Quavo lobbies for gun violence prevention in D.C.

The Migos rapper lost his fellow band member and nephew Takeoff to a shooting.

September 21, 2023, 3:15 PM

Grammy-nominated rapper Quavo visited Washington, D.C., on Wednesday to bring awareness to gun violence prevention.

Quavo, whose legal name is Quavious Keyate Marshall, witnessed the death of his nephew and fellow Migos band member Takeoff to gun violence nearly a year ago, in November 2022.

In an interview with ABC News' Rachel Scott, he appeared to still be visibly shaken by the loss.

"I know a lot of people out there that lost their family to gun violence and I think ain't nothing getting done about it," Quavo said.

The rapper and his family launched the Rocket Foundation last November in honor of Takeoff, whose legal name was Kirsnick Khari Ball, to help prevent the same tragedy from befalling others in Black and brown communities.

Quavo met with lawmakers from the Congressional Black Caucus and Vice President Kamala Harris on Wednesday to figure out how they could work together to prevent gun violence in America.

PHOTO: In this March 23, 2019, file photo, Migos performs onstage at Nickelodeon's 2019 Kids' Choice Awards in Los Angeles.
In this March 23, 2019, file photo, Migos performs onstage at Nickelodeon's 2019 Kids' Choice Awards in Los Angeles.
Jeff Kravitz/FilmMagic via Getty Images, FILE

Police said Takeoff was an innocent bystander when he was shot and killed outside of a bowling alley in Houston last year, according to ABC13 KTRK-TV.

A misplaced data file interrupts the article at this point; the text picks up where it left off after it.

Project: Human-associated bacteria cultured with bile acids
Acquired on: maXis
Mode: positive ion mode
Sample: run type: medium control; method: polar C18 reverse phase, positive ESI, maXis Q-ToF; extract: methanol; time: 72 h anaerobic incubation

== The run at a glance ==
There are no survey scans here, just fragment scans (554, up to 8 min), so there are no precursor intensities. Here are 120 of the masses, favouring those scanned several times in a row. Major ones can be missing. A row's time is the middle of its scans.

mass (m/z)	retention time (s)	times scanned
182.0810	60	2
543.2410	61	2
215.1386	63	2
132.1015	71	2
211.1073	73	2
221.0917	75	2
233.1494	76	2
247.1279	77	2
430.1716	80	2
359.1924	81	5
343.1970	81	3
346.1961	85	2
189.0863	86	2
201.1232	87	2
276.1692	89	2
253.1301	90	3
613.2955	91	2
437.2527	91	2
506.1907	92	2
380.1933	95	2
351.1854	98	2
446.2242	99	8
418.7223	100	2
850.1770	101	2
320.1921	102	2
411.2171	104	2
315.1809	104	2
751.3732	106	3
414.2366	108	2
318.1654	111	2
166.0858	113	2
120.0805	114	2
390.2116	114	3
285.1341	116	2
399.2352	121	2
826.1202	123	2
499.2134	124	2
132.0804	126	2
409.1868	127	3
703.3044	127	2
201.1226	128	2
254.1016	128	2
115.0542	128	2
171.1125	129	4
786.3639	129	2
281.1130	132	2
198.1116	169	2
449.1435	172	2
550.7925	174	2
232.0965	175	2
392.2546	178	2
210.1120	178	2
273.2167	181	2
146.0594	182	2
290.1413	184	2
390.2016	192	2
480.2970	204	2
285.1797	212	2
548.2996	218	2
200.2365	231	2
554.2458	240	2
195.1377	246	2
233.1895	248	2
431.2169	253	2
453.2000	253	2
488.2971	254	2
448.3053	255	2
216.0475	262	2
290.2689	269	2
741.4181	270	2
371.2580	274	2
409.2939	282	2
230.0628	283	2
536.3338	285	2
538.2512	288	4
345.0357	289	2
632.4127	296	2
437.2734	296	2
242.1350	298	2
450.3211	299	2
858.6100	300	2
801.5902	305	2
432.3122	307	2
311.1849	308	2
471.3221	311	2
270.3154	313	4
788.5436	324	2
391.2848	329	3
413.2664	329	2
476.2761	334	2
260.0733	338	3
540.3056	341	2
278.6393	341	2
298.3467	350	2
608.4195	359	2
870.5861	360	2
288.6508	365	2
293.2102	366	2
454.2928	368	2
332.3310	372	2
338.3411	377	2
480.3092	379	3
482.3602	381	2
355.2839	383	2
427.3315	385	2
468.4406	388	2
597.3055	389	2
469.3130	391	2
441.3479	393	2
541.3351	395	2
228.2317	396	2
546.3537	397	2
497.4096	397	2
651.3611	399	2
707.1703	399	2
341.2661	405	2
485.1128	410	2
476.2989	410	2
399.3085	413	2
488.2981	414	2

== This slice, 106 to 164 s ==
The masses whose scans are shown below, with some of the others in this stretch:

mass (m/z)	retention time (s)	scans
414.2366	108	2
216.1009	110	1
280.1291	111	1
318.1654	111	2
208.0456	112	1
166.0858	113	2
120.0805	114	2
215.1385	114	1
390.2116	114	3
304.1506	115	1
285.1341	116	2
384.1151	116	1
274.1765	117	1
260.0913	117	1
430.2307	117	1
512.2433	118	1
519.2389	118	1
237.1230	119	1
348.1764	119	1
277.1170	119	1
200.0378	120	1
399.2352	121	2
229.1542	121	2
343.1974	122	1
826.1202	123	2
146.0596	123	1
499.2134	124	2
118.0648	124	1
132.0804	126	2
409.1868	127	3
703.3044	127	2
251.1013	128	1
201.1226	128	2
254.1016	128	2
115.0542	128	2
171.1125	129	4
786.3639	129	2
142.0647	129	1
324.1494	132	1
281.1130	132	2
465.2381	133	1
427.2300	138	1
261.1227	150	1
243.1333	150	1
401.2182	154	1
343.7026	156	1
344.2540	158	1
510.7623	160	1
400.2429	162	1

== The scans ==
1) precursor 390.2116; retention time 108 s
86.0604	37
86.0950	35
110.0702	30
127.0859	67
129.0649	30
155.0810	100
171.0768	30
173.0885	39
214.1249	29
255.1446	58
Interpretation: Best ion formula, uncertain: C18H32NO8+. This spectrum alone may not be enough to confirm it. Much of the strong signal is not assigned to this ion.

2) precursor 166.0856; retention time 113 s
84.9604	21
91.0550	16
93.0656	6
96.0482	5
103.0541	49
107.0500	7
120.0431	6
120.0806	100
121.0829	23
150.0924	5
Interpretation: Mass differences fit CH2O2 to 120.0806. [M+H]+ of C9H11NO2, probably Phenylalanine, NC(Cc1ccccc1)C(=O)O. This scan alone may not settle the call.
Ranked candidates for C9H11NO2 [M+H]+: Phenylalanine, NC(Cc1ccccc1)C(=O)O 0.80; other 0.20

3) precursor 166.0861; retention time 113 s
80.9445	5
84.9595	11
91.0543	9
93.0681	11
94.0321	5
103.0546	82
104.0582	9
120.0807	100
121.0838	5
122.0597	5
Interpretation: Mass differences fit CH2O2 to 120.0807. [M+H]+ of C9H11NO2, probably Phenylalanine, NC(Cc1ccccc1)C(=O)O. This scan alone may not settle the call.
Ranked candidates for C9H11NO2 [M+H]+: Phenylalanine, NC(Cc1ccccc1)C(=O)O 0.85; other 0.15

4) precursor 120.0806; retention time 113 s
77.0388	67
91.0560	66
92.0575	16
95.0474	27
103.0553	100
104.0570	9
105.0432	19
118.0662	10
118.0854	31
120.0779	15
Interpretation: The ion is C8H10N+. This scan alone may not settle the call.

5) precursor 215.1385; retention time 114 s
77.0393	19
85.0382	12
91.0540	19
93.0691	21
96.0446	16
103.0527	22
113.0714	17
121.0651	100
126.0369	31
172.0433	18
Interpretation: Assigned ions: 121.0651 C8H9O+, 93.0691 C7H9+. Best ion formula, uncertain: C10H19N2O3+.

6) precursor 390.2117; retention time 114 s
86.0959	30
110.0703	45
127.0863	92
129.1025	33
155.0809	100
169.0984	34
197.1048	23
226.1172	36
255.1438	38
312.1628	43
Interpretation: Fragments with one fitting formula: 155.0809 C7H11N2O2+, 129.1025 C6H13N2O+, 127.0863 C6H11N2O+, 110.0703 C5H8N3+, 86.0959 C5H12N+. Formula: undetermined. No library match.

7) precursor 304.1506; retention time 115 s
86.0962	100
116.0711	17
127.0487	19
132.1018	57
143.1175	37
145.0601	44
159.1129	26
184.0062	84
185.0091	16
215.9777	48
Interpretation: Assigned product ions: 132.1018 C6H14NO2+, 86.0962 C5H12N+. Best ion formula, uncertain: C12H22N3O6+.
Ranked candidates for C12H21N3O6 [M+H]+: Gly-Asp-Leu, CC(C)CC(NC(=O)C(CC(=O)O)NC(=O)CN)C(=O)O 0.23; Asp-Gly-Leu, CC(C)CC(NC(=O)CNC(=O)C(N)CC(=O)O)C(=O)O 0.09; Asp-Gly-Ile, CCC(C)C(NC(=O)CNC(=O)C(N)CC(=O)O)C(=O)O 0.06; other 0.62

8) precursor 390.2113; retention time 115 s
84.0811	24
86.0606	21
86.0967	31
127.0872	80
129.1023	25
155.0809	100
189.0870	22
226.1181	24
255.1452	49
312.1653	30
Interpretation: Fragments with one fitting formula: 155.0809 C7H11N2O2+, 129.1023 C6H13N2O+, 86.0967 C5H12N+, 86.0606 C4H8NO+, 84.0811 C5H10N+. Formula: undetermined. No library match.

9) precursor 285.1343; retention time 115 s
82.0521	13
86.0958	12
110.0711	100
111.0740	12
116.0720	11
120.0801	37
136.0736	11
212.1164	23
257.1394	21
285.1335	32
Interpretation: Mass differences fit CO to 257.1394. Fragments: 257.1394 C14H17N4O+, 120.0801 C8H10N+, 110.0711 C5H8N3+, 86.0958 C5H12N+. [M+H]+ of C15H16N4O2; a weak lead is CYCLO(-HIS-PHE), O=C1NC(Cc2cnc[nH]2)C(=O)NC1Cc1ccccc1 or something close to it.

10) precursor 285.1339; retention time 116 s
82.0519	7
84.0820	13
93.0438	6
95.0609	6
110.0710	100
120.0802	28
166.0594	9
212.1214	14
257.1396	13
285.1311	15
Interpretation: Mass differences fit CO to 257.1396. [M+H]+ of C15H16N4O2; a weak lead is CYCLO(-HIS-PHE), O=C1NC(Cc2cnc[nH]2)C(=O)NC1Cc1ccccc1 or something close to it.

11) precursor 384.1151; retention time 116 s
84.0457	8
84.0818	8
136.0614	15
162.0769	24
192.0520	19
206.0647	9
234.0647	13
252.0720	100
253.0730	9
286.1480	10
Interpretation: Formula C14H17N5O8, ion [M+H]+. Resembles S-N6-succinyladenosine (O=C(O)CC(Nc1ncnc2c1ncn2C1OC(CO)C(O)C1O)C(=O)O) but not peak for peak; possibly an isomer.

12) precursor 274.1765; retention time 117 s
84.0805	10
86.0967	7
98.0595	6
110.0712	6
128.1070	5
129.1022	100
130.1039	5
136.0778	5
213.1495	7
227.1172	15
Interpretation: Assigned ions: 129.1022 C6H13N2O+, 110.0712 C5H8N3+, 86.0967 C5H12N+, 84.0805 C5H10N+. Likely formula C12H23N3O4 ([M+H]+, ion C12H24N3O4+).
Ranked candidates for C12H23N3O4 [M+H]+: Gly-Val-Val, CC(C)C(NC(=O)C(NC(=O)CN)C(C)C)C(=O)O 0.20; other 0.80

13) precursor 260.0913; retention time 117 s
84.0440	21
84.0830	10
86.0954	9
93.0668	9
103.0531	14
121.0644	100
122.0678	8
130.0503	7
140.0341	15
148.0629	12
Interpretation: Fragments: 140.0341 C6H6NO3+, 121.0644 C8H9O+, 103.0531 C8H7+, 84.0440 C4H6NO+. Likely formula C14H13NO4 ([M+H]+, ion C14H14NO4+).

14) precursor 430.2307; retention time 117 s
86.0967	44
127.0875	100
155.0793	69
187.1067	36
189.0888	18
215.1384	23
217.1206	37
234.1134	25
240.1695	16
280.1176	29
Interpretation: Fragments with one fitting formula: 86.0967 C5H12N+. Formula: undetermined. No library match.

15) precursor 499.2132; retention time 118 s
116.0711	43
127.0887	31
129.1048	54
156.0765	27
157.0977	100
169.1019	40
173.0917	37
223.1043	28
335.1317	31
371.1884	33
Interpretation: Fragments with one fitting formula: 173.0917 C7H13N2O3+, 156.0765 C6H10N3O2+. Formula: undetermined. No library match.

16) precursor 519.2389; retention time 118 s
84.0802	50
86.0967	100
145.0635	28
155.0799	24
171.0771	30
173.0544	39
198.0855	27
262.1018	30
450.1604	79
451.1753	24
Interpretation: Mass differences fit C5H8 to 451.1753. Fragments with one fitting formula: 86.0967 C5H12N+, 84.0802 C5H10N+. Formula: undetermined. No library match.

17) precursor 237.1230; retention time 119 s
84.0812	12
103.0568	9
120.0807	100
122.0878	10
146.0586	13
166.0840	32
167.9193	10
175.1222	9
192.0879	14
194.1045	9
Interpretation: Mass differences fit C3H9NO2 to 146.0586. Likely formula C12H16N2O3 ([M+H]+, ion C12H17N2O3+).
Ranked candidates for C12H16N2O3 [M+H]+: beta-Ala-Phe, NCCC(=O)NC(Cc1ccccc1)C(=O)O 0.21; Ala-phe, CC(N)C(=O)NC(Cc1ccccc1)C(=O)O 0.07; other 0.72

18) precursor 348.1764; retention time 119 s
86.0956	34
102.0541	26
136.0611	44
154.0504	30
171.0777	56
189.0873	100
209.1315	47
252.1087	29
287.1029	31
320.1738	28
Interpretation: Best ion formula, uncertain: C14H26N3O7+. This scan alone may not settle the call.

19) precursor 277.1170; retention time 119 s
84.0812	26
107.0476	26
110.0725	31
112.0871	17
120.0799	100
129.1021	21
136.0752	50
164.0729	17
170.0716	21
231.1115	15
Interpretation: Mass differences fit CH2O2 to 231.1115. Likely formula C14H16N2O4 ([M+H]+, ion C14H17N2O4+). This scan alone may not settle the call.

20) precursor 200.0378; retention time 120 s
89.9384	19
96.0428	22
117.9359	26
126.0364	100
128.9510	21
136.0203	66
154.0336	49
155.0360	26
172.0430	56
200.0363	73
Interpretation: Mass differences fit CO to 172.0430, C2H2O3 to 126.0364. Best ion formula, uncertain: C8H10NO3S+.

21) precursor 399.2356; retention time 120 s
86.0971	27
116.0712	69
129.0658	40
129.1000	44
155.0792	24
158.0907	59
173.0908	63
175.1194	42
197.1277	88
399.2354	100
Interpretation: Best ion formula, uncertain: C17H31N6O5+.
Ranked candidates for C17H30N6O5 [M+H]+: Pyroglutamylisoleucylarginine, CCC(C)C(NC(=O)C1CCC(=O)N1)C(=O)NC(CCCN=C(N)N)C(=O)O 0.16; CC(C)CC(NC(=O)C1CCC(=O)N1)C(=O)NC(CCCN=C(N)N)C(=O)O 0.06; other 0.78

"I'm a survivor. I was there, so at the same time, it could have been both of us gone," Quavo said. "So, I look at this as me being alive I have to do this job and make sure everybody's aware that losing my nephew, you could be in the same position."

Black or African American males in the U.S. had the highest age-adjusted rate of firearm-related homicide in 2021 and were more than 10 times more likely to die from gun violence than their white counterparts, according to the Centers for Disease Control and Prevention.

"He'd most definitely be proud of me," Quavo said this week, when asked about what he believes his nephew would think of the policy work he is doing. "And I just know he ain't never going to leave my side. It's a tough thing knowing that we separated and knowing I'm not going to see him again on this earth, but it's cool. I know he proud of me."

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